There is one exception to this, which is if you have a lecture from a leading authority or expert on a topic and he or she is delivering material that is as yet unpublished. Then, and only then, may you quote from this lecture in your assignment or discuss their ideas in practice without finding further supporting information. However, even then your argument will be stronger if you find related evidence to back up what you write. How can you judge the quality of a lecture? Consider the sources that the lecturer is referring to and whether the arguments they present make sense.
Our advice is that you should avoid referring only to a lecture in your written work or practice. Instead, use the ideas generated in the lecture, read up some of the references and refer to these instead. It is far better still to search more widely on the topic, as we will discuss in the next chapter — a lecture should be used as a basis for further reading and investigation.
Unfortunately a lot of people rely on information they have received in a lecture without doing the appropriate reading. They also rely on this information for years to come. The implications of this are similar to what happens if practice information is passed from one colleague to another without critical thinking. We quickly become out of date.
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If we are to become independent critical thinkers we need to move on from this approach and use lectures as they are meant to be used — as launch-pads for further reading and discussion. Textbooks Textbooks, especially at undergraduate level, generally provide a springboard for further study. Some textbooks provide a basic overview of current knowledge on a particular area, especially if you are starting out in a topic. They may provide sound factual information on topics such as anatomy and physiology.
Others provide ideas, theoretical models and frameworks or opinions on a topic by leading experts. The main thing is to ensure that you have identified the most appropriate textbook for your purpose. Consider who the author is, the date of publication and the target audience.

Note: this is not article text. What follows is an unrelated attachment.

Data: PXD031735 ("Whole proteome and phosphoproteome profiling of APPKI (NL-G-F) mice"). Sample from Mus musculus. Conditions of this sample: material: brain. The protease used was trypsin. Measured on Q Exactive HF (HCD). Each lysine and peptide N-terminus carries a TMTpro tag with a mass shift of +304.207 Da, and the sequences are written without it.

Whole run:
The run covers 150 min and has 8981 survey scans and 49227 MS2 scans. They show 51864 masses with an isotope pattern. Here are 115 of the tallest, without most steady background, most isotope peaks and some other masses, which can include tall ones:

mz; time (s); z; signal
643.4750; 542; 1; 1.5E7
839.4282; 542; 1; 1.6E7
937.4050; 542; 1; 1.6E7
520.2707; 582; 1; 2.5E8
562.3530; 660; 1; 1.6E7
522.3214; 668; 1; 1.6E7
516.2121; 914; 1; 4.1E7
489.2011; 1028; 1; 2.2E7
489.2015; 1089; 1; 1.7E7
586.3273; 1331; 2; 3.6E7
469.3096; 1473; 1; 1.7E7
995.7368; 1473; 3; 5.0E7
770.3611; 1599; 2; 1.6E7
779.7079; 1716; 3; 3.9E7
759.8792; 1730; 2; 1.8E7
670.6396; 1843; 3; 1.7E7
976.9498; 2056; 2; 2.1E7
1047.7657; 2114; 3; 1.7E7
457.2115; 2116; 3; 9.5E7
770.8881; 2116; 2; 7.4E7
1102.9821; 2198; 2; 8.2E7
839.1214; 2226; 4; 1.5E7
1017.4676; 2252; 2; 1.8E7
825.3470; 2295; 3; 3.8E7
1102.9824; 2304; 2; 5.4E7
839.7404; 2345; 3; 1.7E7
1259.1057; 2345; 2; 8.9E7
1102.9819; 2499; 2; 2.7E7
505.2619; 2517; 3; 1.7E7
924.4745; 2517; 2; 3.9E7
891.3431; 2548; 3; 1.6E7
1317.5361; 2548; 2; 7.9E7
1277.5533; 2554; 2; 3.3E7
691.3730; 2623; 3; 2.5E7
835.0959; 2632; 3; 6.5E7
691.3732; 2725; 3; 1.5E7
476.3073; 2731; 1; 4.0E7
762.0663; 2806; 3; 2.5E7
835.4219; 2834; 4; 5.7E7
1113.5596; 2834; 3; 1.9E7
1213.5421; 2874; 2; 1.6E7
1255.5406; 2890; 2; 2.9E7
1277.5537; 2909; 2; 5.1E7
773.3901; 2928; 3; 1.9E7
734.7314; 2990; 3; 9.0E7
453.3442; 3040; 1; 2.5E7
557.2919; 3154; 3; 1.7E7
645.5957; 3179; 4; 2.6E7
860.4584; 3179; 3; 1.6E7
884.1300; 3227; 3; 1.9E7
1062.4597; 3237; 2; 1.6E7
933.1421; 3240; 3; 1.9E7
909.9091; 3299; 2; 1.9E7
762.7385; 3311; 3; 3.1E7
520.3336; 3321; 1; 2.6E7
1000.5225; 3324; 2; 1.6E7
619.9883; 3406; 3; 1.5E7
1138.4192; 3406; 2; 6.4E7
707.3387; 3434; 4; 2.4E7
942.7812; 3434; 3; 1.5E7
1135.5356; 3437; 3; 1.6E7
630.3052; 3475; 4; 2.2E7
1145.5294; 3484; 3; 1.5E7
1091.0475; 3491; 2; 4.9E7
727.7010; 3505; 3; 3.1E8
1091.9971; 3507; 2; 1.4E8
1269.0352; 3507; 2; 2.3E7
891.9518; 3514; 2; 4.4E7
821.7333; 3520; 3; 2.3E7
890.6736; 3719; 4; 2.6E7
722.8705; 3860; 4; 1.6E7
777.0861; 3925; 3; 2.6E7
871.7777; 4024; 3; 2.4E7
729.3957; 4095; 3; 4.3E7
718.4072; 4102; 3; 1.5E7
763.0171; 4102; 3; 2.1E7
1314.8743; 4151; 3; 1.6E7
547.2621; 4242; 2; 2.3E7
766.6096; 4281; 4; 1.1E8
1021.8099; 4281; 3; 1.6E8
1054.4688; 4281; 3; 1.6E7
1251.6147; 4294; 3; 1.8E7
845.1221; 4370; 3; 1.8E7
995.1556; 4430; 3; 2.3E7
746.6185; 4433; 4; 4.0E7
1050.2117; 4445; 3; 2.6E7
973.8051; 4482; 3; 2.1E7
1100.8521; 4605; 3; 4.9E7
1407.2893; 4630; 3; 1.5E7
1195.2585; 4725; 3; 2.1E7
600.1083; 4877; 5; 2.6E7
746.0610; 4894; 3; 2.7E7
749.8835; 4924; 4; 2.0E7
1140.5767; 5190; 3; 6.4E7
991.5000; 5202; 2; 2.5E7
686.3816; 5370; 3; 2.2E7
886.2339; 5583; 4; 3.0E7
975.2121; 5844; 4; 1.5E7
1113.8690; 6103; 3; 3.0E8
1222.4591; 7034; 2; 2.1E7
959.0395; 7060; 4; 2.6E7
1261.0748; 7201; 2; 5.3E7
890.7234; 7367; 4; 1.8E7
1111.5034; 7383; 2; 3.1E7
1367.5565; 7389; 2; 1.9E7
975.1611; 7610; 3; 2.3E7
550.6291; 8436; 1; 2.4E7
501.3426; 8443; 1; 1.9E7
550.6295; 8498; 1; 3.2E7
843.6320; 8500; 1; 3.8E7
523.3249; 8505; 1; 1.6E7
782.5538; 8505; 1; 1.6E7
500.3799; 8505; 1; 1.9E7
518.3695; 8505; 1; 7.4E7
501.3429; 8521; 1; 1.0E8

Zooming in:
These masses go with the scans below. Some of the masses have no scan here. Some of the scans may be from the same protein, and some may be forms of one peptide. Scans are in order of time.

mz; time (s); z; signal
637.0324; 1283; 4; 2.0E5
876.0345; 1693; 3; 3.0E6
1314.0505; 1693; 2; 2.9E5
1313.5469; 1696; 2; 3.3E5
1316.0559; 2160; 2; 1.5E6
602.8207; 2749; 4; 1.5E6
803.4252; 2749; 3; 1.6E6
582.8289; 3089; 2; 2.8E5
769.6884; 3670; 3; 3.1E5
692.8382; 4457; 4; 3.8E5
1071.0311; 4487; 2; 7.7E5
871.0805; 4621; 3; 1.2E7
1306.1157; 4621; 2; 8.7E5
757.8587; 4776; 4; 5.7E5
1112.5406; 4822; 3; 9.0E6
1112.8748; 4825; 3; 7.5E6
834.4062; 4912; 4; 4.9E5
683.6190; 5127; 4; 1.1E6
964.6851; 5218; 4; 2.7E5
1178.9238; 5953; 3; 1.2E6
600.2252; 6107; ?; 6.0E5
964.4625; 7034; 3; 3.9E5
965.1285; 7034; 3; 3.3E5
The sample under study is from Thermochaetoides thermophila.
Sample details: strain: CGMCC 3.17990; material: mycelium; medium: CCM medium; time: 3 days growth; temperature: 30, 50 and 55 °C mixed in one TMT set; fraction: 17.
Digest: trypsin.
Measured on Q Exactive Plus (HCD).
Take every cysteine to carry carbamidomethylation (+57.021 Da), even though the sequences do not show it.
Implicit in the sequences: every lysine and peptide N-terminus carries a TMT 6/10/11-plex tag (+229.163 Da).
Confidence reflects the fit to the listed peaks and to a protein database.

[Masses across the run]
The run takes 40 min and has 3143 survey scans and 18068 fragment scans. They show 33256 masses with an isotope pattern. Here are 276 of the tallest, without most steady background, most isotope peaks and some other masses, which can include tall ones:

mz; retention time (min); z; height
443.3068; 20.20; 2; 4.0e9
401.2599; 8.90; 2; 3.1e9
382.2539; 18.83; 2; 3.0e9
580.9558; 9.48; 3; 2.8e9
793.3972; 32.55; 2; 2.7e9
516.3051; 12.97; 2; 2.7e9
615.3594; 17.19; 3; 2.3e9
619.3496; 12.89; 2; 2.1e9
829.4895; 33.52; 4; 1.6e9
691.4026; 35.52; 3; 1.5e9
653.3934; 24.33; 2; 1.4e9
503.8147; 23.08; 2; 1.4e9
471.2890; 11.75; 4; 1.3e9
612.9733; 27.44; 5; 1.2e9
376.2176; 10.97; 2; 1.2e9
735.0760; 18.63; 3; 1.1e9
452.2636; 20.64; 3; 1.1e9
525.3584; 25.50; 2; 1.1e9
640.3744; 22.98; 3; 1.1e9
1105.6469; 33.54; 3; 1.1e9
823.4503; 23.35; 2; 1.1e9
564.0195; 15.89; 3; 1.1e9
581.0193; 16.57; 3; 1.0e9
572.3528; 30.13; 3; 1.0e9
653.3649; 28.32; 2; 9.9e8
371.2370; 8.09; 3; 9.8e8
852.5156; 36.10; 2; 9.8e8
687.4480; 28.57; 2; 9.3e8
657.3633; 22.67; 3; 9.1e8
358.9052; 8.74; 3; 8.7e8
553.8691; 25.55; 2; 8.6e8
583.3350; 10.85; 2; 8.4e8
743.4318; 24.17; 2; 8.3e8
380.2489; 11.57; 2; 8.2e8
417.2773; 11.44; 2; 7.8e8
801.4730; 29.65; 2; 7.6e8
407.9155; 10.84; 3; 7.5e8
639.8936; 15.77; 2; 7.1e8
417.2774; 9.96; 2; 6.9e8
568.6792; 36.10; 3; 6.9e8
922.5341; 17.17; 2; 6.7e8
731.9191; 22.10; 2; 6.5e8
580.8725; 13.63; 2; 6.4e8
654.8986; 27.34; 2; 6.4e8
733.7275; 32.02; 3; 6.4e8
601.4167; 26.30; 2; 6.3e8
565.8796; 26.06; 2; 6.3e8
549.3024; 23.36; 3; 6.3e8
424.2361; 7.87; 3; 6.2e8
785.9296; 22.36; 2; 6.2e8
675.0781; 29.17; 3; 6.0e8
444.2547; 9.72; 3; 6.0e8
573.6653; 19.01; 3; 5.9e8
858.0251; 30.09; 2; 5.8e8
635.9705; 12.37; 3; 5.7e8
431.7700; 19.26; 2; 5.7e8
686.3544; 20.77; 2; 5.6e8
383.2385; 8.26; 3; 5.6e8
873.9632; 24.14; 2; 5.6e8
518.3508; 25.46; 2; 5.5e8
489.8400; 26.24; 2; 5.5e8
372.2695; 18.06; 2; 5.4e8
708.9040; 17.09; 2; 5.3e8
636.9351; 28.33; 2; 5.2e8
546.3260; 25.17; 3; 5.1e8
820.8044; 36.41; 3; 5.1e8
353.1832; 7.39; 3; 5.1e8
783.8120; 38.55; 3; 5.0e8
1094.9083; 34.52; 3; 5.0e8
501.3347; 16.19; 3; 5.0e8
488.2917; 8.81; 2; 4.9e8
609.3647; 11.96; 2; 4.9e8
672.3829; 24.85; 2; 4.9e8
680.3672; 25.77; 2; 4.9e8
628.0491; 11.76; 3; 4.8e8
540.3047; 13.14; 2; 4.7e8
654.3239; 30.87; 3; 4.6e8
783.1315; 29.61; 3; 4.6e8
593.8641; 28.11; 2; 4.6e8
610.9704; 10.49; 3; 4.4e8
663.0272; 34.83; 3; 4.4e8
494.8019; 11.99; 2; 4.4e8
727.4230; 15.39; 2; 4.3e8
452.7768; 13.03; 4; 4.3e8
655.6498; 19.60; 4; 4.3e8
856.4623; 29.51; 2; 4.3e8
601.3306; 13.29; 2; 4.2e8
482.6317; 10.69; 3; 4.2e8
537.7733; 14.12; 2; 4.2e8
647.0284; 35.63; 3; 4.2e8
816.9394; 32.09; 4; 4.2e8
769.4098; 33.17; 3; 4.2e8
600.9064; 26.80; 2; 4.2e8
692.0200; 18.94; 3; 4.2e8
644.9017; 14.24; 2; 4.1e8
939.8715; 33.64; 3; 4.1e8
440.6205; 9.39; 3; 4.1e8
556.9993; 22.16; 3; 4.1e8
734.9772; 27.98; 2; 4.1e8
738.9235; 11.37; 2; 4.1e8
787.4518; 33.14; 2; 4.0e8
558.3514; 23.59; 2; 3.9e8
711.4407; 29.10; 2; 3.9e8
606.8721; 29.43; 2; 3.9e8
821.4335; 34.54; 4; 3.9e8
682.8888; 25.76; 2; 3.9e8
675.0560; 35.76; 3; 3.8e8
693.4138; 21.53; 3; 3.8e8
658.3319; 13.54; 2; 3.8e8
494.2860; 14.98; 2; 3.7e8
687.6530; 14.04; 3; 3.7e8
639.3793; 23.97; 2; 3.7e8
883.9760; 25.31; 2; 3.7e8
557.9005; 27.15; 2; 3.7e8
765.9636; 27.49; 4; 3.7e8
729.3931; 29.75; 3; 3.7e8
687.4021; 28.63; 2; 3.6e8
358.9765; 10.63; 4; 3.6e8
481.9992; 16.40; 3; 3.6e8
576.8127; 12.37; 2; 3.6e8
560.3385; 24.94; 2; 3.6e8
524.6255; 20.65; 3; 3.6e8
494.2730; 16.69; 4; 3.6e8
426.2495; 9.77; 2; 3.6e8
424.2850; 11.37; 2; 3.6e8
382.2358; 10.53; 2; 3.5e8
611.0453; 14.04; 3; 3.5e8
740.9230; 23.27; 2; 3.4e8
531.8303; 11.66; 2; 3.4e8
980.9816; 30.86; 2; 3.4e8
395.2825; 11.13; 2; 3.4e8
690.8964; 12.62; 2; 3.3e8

Be prepared to use the textbook as a springboard for further reading. We suggest you do not start with a specialist book if you are new to a topic.
This is because when you are starting to study a topic, it is usually most helpful to have an overview of the topic rather than to start by focusing on a specialist area which you may not be able to put into context. Do use the information on the back cover to find out who the book is aimed at and what the contents cover.
Consider whether the textbook is appropriate for your level and focus of study. We also suggest that you read the reviews of textbooks and follow recommendations on your reading lists for core texts, noting who these are aimed at. Remember that a book can take many months and sometimes years to get into print so consider how up to date the information is and whether there are likely to be changes in the evidence used to support the arguments given in the book.
Finally, make sure that you have the most up-to-date edition of any textbook you use, remembering that new editions of most popular texts are generally published every few years. Look at the date of the references used in the book too. Those who mark your work will notice if you are referring to an older version of a recently updated book.